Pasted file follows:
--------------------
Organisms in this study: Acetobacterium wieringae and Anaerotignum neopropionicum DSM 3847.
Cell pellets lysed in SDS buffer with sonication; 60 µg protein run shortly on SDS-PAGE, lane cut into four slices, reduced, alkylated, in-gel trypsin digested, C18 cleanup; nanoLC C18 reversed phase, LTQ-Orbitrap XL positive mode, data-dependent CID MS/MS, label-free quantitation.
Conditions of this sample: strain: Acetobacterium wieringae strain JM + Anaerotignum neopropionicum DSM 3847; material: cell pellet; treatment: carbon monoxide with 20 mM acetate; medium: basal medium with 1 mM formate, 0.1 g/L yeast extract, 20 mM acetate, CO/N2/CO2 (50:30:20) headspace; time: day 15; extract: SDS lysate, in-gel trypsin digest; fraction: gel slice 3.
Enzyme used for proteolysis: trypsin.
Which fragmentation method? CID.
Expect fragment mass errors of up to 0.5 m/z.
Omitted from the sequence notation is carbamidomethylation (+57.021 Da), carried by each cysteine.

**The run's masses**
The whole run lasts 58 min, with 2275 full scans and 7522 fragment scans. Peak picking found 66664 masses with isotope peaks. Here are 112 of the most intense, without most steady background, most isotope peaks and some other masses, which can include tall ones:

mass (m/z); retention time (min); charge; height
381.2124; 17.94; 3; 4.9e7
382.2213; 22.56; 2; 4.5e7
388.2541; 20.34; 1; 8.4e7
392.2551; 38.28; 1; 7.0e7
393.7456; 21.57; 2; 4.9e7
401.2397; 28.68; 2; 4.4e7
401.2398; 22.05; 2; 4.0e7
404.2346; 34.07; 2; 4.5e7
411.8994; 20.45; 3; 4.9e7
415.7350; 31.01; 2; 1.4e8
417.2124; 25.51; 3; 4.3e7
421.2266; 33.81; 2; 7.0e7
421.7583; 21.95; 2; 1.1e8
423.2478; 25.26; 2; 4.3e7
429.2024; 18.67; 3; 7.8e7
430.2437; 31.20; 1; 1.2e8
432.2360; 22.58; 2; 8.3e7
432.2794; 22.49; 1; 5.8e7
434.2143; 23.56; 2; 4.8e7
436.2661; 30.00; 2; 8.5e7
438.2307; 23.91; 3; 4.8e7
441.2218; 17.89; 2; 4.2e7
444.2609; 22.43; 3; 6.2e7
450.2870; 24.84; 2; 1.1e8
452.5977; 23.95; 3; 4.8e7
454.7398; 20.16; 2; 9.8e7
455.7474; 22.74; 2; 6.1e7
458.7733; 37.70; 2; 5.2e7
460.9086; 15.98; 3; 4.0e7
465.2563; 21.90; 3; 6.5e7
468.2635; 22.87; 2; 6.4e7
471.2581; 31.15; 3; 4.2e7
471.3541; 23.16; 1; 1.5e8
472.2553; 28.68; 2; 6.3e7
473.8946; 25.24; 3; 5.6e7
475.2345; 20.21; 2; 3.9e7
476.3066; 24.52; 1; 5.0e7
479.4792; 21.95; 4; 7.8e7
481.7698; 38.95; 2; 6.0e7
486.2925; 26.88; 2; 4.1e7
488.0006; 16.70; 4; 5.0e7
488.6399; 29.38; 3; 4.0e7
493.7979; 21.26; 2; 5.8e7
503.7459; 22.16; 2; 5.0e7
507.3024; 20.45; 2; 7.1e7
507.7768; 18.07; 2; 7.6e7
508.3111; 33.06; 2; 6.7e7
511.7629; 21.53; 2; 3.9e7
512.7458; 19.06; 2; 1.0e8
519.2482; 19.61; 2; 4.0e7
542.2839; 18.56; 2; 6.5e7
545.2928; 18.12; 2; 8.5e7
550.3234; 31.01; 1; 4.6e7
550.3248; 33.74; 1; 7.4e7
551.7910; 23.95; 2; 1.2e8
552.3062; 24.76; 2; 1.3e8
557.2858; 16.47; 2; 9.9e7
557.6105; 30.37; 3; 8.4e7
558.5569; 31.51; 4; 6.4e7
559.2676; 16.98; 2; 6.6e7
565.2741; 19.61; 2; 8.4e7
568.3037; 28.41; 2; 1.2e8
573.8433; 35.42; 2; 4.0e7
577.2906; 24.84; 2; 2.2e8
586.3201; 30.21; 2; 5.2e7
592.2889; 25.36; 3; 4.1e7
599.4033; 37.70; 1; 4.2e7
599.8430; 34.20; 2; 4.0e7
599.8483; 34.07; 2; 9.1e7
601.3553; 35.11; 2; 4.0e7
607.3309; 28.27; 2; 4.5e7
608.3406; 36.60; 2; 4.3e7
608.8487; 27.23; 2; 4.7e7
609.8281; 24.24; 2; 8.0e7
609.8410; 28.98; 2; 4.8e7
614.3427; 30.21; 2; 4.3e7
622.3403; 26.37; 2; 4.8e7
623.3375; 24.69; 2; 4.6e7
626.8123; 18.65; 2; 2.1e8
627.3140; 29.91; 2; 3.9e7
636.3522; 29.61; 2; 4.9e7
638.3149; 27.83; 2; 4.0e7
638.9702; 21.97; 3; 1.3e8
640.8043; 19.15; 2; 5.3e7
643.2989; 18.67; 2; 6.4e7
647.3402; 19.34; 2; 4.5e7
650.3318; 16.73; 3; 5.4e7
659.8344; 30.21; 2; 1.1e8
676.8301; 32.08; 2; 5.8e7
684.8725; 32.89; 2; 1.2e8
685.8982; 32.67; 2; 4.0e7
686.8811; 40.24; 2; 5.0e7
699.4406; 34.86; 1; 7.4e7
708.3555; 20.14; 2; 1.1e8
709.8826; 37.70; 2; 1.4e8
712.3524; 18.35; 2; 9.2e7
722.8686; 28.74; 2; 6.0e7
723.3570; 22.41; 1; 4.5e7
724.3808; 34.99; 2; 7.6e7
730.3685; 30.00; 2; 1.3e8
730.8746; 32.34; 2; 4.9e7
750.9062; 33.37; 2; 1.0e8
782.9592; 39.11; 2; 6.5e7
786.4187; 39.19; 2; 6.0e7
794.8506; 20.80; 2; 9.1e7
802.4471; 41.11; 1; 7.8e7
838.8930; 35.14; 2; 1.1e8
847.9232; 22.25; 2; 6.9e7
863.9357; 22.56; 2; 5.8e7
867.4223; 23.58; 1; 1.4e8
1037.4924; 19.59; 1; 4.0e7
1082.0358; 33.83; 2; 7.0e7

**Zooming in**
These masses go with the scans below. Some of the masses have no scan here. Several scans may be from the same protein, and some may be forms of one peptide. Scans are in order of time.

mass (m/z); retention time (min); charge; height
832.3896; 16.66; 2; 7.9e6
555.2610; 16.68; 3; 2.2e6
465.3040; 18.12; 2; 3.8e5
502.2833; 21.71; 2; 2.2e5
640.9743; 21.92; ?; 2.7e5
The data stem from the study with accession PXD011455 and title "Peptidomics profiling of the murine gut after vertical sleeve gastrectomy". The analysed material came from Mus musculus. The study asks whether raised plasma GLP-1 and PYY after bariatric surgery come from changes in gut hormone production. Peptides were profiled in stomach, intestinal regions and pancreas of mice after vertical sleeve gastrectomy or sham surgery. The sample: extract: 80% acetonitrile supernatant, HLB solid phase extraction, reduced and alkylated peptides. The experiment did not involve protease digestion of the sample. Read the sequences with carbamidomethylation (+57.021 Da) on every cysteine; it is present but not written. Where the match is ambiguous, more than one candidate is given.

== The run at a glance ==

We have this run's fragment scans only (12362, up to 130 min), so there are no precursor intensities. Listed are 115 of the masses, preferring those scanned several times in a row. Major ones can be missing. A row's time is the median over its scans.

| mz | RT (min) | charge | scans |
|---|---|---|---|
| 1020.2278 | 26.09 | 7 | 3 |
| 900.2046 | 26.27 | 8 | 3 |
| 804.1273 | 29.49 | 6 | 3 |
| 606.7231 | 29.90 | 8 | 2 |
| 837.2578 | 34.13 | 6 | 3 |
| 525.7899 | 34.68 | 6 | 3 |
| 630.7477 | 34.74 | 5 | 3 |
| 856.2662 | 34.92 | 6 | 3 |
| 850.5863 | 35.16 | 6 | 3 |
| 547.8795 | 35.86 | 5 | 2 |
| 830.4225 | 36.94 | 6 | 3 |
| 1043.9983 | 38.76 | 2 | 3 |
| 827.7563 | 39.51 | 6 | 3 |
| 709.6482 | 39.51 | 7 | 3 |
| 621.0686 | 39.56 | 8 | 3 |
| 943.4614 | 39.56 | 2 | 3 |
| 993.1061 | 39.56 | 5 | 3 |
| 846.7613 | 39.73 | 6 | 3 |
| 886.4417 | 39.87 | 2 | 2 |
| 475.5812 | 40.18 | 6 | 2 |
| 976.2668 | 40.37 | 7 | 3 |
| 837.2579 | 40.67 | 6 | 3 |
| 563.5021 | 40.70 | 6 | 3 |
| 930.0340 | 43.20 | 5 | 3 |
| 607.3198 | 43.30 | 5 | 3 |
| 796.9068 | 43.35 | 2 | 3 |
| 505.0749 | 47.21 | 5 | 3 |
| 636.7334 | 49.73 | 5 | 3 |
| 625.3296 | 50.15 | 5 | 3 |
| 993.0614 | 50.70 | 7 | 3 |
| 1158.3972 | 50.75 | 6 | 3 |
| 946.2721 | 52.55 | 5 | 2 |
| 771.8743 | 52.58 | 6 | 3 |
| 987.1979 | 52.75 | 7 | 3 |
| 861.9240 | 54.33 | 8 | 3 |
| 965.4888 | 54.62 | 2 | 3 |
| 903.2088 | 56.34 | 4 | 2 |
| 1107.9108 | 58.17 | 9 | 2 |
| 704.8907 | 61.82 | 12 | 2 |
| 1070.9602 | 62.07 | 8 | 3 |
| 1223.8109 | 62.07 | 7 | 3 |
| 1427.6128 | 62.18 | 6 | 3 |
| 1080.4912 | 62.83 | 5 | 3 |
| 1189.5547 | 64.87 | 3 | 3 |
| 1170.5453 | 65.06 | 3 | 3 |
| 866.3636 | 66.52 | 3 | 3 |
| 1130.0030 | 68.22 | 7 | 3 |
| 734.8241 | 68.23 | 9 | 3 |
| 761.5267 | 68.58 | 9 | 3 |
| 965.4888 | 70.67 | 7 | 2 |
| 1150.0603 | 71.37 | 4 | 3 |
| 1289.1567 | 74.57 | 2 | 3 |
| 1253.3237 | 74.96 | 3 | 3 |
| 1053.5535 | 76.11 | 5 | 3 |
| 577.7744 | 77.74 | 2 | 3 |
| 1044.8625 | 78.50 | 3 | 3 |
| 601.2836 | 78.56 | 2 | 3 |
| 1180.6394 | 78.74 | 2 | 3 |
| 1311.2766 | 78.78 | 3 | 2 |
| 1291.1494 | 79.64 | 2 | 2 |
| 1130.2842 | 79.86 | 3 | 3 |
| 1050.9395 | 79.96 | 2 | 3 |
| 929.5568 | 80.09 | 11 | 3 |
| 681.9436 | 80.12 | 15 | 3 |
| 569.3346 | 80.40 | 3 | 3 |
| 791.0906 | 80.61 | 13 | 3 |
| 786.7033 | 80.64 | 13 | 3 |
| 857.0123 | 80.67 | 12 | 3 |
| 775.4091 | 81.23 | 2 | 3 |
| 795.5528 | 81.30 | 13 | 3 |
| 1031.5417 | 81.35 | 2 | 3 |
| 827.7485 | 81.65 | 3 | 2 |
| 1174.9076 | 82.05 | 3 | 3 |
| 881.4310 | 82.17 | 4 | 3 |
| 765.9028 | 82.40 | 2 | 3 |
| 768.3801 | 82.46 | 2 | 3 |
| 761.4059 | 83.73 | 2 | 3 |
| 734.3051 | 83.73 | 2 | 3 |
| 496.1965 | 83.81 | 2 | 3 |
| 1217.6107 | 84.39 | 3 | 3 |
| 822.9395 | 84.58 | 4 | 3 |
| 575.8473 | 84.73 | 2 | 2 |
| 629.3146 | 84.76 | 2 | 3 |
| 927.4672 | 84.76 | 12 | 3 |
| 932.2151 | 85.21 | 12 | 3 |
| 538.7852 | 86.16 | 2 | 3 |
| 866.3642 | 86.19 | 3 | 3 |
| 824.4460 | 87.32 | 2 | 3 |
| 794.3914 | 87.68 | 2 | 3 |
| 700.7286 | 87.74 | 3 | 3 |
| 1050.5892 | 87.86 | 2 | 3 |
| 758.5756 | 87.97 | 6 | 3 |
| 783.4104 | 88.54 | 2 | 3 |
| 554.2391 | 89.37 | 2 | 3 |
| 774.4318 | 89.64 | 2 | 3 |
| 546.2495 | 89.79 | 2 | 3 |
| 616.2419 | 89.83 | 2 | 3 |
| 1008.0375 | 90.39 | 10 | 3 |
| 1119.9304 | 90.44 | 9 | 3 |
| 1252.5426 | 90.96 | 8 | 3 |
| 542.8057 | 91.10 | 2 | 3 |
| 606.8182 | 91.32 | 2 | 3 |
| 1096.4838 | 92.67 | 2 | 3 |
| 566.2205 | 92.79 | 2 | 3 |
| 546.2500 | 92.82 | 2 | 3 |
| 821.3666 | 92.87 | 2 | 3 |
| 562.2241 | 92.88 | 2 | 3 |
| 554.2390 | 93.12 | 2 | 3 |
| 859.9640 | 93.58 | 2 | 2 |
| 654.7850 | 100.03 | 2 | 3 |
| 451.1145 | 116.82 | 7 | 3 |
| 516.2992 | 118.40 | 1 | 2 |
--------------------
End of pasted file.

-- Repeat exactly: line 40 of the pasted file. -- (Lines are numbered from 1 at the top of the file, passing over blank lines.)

465.2563; 21.90; 3; 6.5e7